Nigerian Cement Industry Waiting For New Standard for Cement Manufacturing

Business News

By Franklin Ocheneyi

 AS you read this piece, the Technical Committee set up by Standards Organisation of Nigeria (SON) is reviewing the Nigeria Industrial Standards -NIS 444- 1: 2014 cement standard.

They would soon submit the new guideline to SON Council for vetting, approval and implementation.

The Technical Committee is headed by Joseph Odigure, of Council for the Regulation of Engineering in Nigeria (COREN) at the University of Lagos, and Professor Garuba Abu as Vice Chairman.

Osita Aboloma, Director-General, SON, said that the standard is being reviewed for the next five years.

“The exercise is imperative as standards can be reviewed after five years or at any time at the instance of the stakeholders or if found inadequate due to changes in technology, test methods and government policies.”

The proposed standard will help to monitor the quality of cement in Nigeria as well as checkmate the menace of the incessant collapse of buildings and concrete structures as a result of poor cement quality and application.”

 “Cement standard is no doubt a very important one, as about 80 percent or more of the buildings and other infrastructural development of any nation, and indeed Nigeria is carried out with the use of cement.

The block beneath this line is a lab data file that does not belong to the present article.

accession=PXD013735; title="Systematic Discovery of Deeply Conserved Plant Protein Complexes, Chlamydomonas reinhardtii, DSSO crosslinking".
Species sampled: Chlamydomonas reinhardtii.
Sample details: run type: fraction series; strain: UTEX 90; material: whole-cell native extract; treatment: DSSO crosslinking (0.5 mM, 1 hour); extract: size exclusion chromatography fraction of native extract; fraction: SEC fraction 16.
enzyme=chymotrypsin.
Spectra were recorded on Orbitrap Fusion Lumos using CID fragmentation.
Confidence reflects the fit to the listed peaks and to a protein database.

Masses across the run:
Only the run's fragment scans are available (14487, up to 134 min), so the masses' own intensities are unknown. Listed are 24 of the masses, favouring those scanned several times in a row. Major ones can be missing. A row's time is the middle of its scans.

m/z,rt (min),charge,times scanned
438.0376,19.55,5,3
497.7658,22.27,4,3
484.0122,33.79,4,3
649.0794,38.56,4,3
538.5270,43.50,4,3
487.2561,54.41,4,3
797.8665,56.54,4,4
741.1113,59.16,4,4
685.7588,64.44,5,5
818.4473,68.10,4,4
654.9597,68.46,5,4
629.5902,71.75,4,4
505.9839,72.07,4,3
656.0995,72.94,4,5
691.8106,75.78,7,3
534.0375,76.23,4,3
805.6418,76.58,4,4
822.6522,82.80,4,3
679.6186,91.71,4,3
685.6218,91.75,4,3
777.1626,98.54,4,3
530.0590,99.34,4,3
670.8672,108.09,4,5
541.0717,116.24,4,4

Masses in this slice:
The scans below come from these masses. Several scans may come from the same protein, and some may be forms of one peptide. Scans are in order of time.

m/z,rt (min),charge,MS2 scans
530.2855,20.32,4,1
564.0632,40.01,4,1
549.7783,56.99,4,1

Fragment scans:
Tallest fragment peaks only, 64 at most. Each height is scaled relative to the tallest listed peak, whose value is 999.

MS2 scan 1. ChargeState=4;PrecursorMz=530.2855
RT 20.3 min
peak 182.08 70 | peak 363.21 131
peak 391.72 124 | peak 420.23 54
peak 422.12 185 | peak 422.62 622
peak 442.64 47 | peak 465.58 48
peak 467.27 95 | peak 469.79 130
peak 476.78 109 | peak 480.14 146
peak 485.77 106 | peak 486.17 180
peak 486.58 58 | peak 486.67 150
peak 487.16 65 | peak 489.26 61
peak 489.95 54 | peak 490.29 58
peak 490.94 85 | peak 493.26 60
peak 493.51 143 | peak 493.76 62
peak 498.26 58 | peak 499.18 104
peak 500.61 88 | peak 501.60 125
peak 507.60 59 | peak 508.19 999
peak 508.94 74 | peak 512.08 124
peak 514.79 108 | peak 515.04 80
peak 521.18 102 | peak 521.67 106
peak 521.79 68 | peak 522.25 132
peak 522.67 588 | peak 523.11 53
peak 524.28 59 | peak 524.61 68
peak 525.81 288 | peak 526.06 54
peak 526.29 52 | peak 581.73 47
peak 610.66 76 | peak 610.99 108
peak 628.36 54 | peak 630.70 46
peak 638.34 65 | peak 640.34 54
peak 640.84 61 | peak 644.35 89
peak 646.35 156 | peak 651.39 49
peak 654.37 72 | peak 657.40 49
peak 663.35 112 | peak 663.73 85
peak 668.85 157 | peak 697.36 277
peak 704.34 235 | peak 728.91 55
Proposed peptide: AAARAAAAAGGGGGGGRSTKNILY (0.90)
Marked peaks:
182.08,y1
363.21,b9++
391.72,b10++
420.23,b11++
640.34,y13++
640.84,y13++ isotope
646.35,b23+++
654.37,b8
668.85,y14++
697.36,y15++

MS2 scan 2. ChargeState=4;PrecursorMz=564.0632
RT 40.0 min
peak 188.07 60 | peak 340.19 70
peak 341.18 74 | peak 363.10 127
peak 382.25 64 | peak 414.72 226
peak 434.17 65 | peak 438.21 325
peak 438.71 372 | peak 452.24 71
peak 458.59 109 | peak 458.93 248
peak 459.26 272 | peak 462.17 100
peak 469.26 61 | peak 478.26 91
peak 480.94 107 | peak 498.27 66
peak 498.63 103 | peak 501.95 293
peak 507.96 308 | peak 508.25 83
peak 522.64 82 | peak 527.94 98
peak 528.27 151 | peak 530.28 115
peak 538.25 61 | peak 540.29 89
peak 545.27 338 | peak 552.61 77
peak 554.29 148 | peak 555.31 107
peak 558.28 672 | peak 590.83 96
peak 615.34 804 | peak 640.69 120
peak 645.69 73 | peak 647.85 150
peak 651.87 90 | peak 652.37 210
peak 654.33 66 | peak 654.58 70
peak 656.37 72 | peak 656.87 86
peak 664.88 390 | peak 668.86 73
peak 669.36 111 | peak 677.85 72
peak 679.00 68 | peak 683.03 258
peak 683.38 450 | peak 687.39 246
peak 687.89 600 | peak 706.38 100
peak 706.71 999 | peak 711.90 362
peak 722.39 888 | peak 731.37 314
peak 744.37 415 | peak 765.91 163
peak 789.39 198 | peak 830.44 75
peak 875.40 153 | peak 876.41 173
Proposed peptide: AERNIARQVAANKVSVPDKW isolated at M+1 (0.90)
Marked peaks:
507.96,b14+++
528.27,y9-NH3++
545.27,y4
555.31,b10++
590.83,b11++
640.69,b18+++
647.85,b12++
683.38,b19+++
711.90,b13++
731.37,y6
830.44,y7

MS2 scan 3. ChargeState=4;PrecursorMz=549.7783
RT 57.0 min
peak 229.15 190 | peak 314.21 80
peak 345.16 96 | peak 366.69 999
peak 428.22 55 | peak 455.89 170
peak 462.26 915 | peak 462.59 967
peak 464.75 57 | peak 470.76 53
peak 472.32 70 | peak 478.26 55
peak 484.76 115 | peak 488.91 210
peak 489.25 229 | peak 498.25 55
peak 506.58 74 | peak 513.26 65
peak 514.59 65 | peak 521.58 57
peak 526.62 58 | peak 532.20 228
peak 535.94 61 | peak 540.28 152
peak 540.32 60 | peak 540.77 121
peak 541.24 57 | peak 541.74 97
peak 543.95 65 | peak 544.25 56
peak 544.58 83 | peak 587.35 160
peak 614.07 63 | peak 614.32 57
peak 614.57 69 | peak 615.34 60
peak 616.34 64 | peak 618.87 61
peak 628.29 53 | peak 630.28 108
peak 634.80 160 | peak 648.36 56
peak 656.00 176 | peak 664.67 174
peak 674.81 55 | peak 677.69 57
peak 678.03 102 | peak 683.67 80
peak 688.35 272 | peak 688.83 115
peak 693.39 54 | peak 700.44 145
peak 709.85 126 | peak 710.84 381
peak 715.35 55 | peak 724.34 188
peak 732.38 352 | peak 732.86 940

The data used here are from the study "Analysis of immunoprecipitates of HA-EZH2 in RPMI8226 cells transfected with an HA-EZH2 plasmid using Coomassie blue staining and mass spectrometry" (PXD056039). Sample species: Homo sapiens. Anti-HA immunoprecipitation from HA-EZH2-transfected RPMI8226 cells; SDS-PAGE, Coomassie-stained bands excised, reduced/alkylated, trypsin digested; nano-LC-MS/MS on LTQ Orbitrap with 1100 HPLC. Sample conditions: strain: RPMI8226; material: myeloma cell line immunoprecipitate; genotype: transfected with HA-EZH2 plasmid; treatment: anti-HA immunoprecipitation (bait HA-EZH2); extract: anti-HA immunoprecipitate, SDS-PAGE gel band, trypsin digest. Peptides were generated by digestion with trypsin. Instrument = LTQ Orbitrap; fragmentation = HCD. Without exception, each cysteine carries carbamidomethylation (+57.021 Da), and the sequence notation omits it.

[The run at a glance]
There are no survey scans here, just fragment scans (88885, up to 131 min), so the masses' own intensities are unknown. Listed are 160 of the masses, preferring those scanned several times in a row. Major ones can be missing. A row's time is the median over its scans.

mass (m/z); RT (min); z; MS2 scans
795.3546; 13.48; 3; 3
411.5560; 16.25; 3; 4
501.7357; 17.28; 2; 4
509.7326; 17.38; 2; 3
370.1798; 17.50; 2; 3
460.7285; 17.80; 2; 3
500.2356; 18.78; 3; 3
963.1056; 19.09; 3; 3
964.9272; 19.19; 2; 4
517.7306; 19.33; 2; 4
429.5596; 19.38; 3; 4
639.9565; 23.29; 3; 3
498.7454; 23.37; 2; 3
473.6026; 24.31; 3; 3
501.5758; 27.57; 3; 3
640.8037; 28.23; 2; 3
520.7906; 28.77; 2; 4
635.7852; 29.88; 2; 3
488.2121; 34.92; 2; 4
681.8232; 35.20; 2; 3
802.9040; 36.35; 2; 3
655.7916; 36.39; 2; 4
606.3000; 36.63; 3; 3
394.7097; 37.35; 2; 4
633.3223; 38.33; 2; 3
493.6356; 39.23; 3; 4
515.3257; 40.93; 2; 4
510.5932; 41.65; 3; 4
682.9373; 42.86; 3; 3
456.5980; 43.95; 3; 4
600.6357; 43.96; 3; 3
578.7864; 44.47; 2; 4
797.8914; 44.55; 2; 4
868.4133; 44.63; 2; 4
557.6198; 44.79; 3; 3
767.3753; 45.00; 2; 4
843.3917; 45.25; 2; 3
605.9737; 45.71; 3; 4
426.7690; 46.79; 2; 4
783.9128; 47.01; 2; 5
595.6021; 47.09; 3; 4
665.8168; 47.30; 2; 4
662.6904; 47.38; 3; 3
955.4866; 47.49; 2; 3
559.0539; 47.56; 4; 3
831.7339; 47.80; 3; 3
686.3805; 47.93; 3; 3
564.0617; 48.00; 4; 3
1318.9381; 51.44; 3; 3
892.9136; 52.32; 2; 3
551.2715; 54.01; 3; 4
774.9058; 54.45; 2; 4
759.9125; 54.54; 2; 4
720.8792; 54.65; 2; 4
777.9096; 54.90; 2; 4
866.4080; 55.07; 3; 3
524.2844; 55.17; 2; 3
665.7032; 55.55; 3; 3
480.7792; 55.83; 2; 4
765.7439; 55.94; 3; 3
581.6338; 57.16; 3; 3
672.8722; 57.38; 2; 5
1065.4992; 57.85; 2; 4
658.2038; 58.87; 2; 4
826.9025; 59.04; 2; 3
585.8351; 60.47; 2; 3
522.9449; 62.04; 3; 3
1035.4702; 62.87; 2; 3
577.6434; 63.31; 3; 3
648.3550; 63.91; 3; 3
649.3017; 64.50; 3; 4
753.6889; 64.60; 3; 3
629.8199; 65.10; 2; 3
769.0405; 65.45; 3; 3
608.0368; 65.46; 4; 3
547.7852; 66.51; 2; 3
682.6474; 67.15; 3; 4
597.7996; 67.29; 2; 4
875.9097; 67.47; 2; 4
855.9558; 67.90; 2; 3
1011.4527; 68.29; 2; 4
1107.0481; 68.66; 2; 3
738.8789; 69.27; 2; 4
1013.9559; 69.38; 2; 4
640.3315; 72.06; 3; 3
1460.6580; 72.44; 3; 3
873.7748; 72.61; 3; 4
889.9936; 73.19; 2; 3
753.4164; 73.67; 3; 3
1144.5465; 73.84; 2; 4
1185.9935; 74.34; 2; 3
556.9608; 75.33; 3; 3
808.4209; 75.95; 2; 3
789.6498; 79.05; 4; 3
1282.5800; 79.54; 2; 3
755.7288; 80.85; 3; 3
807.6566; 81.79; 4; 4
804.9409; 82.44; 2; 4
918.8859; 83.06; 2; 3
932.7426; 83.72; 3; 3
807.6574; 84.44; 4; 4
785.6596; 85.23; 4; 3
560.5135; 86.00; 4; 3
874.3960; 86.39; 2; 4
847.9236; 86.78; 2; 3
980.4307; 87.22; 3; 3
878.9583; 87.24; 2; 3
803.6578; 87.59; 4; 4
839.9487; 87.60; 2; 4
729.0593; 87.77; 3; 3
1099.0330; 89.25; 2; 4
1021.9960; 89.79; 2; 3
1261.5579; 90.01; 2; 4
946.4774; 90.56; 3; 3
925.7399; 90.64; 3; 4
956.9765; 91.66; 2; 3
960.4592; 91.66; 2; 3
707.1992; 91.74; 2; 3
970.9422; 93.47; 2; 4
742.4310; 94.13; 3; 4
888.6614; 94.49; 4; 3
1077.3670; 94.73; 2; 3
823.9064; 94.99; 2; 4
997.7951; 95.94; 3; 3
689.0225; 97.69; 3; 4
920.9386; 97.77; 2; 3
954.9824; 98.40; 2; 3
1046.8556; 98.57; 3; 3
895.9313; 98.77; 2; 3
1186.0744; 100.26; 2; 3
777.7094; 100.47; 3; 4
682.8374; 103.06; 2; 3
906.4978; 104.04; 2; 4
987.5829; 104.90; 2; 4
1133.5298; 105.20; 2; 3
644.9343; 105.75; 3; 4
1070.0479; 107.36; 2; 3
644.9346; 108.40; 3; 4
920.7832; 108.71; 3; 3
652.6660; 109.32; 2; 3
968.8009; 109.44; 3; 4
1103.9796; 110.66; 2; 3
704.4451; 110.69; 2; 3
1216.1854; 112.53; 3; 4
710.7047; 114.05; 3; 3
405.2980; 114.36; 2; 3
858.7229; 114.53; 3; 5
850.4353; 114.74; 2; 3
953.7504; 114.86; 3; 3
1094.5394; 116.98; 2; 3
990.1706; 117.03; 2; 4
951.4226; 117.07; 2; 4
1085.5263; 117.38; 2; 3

“Cement is a binder for all the components of the building and its poor application in the construction has been blamed for failures and collapse in the building and construction industry.

He urged the technical Committee to use their wealth of knowledge and experience to bear in ensuring global best practices in the final draft of the standard to be submitted to the Standards Council for consideration and approval.

According to him, the proposed standard will help to monitor the quality of cement in Nigeria as well as checkmate the menace of the incessant collapse of buildings and concrete structures as a result of poor cement quality and application.

Nigeria Industrial Digest learned that the existing cement standard restricts the use of the 32.5 grade strength to plastering of structures only; while the 42.5 grade is for the construction of buildings, beams, load-bearing columns, pillars, block molding and other structures; and the 52.5 is for bigger projects like bridges, flyovers and high rise buildings.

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